Consul聽vs聽Docker Swarm

Consul

850
942
+ 1
195
Docker Swarm

592
666
+ 1
218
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Consul vs Docker Swarm: What are the differences?

Developers describe Consul as "A tool for service discovery, monitoring and configuration". Consul is a tool for service discovery and configuration. Consul is distributed, highly available, and extremely scalable. On the other hand, Docker Swarm is detailed as "Native clustering for Docker. Turn a pool of Docker hosts into a single, virtual host". Swarm serves the standard Docker API, so any tool which already communicates with a Docker daemon can use Swarm to transparently scale to multiple hosts: Dokku, Compose, Krane, Deis, DockerUI, Shipyard, Drone, Jenkins... and, of course, the Docker client itself.

Consul can be classified as a tool in the "Open Source Service Discovery" category, while Docker Swarm is grouped under "Container Tools".

"Great service discovery infrastructure" is the primary reason why developers consider Consul over the competitors, whereas "Docker friendly" was stated as the key factor in picking Docker Swarm.

Consul and Docker Swarm are both open source tools. Consul with 16.2K GitHub stars and 2.82K forks on GitHub appears to be more popular than Docker Swarm with 5.61K GitHub stars and 1.11K GitHub forks.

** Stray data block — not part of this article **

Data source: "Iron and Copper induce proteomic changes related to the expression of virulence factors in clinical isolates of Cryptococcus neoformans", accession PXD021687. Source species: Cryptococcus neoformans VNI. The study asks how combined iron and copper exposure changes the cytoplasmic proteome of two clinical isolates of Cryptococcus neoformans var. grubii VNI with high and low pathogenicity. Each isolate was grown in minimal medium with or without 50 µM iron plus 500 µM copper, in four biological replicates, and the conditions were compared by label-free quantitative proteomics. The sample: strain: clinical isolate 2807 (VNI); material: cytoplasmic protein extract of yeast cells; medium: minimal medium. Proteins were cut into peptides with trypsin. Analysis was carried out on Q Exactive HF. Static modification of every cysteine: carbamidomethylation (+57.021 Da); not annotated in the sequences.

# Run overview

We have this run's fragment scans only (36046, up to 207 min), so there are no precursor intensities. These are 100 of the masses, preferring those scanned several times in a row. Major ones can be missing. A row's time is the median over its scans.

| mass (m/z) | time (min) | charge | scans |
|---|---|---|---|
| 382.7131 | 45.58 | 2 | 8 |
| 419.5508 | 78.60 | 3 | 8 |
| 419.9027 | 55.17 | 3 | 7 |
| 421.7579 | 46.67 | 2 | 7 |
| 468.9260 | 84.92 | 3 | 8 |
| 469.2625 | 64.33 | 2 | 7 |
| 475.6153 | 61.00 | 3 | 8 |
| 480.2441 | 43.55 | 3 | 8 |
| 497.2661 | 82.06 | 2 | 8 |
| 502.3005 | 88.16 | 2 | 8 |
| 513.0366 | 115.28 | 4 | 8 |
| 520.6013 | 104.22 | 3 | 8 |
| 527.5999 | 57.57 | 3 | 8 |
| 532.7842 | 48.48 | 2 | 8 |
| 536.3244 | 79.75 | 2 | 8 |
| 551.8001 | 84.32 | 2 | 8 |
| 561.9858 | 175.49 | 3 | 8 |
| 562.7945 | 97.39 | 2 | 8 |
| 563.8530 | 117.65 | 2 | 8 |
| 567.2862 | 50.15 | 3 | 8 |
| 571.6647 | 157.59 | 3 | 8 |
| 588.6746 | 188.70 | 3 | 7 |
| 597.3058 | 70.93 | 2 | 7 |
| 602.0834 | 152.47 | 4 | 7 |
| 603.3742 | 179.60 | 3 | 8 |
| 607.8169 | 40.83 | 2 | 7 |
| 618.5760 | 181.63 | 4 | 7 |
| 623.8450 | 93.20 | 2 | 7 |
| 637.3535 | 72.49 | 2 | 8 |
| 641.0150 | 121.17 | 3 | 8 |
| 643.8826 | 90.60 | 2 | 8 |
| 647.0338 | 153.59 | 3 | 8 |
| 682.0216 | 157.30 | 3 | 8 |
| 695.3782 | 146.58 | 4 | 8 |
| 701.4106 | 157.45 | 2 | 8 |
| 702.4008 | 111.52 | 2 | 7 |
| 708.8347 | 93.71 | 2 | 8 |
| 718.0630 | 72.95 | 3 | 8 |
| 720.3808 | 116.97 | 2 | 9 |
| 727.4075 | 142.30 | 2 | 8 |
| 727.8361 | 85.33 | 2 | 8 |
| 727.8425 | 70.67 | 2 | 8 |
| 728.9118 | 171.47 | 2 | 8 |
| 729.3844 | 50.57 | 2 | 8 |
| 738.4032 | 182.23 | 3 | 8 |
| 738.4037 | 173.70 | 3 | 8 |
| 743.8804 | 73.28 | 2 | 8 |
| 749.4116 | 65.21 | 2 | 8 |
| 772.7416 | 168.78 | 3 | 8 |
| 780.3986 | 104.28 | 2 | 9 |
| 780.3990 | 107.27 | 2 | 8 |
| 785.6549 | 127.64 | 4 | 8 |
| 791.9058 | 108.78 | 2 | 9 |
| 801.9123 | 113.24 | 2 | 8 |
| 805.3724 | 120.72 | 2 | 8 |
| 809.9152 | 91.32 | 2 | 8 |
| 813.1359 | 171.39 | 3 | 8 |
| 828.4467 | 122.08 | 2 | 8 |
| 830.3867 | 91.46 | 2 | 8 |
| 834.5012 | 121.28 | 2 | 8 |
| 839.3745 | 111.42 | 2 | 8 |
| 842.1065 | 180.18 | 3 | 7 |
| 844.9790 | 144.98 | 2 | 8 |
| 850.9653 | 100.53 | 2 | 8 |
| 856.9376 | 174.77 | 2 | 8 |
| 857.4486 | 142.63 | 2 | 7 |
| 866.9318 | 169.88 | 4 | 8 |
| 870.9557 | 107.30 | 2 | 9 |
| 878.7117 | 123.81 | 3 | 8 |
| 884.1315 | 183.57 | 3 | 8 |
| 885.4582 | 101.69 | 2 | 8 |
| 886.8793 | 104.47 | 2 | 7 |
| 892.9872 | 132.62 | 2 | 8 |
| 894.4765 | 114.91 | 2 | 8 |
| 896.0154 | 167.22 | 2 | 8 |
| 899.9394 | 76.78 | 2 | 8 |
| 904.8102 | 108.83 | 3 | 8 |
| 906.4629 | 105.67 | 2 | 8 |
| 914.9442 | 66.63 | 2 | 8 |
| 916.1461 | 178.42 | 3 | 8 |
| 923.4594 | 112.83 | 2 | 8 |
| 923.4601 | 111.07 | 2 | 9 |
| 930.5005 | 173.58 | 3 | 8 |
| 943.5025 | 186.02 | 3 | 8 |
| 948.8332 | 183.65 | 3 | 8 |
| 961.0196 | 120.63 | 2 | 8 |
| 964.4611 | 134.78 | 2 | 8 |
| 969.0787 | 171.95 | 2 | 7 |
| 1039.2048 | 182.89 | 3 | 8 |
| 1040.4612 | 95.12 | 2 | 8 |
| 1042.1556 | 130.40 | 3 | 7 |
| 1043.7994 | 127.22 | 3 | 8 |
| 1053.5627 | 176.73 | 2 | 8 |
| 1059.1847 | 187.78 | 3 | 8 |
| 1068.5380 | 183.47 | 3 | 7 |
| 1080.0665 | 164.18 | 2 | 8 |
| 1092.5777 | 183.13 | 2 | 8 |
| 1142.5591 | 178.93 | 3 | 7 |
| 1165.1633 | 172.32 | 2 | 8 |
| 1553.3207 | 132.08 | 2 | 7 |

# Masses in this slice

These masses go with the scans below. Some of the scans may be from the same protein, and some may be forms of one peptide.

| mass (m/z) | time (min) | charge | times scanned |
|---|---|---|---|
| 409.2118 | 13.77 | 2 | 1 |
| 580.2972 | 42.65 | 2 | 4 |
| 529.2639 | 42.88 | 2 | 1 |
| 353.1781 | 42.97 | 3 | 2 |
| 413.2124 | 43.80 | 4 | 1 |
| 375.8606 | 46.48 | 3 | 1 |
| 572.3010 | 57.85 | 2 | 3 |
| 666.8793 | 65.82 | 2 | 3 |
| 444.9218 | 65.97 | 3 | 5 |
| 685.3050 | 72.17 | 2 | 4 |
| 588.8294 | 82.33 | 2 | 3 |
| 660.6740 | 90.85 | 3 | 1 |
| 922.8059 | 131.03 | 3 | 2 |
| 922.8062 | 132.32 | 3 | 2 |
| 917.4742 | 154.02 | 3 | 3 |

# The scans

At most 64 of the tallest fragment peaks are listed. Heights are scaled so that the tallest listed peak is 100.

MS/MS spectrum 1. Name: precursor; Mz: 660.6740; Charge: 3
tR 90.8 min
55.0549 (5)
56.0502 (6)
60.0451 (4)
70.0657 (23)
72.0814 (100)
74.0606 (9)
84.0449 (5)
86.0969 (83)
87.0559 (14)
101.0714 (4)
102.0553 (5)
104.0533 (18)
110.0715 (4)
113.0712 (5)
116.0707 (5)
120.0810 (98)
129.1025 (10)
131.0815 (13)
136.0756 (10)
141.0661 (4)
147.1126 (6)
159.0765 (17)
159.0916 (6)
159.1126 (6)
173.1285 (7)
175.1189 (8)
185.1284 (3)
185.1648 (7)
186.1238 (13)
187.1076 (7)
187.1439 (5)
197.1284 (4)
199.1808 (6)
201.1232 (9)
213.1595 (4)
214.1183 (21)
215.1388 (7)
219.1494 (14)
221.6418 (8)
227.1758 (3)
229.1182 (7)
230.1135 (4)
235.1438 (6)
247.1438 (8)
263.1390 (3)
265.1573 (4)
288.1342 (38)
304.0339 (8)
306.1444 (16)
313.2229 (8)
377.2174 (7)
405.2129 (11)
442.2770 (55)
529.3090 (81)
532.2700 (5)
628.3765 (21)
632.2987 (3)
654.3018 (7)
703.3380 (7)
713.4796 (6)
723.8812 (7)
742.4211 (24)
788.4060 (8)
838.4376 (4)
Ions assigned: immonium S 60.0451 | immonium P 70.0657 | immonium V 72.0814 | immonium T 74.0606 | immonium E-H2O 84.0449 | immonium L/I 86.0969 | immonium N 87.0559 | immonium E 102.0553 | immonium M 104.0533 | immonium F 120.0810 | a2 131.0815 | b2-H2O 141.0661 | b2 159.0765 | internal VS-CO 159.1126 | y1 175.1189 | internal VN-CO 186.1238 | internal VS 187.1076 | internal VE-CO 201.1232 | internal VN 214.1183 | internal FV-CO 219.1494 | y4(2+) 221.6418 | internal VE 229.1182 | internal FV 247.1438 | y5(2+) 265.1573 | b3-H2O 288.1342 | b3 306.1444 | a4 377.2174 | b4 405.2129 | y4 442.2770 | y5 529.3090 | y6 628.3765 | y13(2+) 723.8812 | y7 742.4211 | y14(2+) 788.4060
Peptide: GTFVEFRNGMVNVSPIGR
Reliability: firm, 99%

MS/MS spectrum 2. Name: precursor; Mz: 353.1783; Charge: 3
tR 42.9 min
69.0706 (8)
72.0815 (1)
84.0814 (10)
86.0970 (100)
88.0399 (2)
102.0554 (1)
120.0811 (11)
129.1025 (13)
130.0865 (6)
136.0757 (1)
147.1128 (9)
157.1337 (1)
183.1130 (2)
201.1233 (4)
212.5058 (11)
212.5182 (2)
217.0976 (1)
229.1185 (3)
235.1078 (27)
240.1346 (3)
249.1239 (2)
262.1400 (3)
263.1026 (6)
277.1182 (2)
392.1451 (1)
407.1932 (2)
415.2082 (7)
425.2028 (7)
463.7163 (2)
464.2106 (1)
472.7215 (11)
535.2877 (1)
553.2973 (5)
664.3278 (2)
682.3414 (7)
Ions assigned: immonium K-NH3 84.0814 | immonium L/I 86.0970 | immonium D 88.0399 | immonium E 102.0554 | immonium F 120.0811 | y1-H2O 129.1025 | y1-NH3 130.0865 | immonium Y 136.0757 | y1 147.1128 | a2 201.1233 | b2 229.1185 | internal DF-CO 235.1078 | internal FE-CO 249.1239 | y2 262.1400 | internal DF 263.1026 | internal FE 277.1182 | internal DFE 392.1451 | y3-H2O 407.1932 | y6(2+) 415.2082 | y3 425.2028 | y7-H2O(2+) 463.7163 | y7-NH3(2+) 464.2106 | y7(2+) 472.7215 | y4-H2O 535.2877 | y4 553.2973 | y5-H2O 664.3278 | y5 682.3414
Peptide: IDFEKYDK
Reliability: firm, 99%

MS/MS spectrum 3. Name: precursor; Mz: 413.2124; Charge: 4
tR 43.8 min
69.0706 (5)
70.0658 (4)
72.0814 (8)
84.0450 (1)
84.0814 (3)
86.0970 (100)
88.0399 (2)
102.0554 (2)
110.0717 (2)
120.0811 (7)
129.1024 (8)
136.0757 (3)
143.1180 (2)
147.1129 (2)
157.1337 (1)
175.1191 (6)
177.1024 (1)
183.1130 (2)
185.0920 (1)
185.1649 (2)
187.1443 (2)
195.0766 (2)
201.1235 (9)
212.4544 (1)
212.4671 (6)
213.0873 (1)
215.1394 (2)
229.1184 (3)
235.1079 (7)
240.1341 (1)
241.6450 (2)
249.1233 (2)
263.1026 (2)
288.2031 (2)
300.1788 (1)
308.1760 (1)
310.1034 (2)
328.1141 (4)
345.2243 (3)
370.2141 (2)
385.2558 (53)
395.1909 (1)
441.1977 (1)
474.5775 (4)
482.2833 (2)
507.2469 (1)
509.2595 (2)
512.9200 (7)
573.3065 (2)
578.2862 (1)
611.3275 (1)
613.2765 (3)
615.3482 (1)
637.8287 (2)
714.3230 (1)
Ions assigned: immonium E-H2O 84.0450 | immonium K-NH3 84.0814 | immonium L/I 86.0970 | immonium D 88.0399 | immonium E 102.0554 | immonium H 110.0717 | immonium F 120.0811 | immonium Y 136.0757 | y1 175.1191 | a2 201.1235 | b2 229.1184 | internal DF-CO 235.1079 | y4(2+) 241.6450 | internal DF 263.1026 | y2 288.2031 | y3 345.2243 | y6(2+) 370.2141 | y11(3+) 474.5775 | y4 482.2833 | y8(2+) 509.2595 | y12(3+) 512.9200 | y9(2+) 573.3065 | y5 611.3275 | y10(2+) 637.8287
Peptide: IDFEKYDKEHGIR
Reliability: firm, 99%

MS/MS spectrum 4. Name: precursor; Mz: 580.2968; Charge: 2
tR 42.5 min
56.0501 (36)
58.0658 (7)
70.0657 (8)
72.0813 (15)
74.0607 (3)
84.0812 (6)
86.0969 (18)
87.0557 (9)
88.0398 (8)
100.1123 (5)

Slack, SendGrid, and Oscar Health are some of the popular companies that use Consul, whereas Docker Swarm is used by Bugsnag, Docker, and Dial Once. Consul has a broader approval, being mentioned in 131 company stacks & 52 developers stacks; compared to Docker Swarm, which is listed in 80 company stacks and 38 developer stacks.

Advice on Consul and Docker Swarm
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Breaking a monolith into microservices and handling the scaling and health of new services as they come only. This should ideally help to reduce the overhead needed to get a service online. We have all of this being handled by custom URLs and health checks being done at the expense of infrastructure setup time and maintenance (VM sprawl). Initially, I am looking at Consul for the TLS proxy and security options as well as the KV store which may prove useful in cross datacenter environments.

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Decisions about Consul and Docker Swarm
Simon Reymann
Simon Reymann
Senior Fullstack Developer at QUANTUSflow Software GmbH | 26 upvotes 路 1.3M views

Our whole DevOps stack consists of the following tools:

  • GitHub (incl. GitHub Pages/Markdown for Documentation, GettingStarted and HowTo's) for collaborative review and code management tool
  • Respectively Git as revision control system
  • SourceTree as Git GUI
  • Visual Studio Code as IDE
  • CircleCI for continuous integration (automatize development process)
  • Prettier / TSLint / ESLint as code linter
  • SonarQube as quality gate
  • Docker as container management (incl. Docker Compose for multi-container application management)
  • VirtualBox for operating system simulation tests
  • Kubernetes as cluster management for docker containers
  • Heroku for deploying in test environments
  • nginx as web server (preferably used as facade server in production environment)
  • SSLMate (using OpenSSL) for certificate management
  • Amazon EC2 (incl. Amazon S3) for deploying in stage (production-like) and production environments
  • PostgreSQL as preferred database system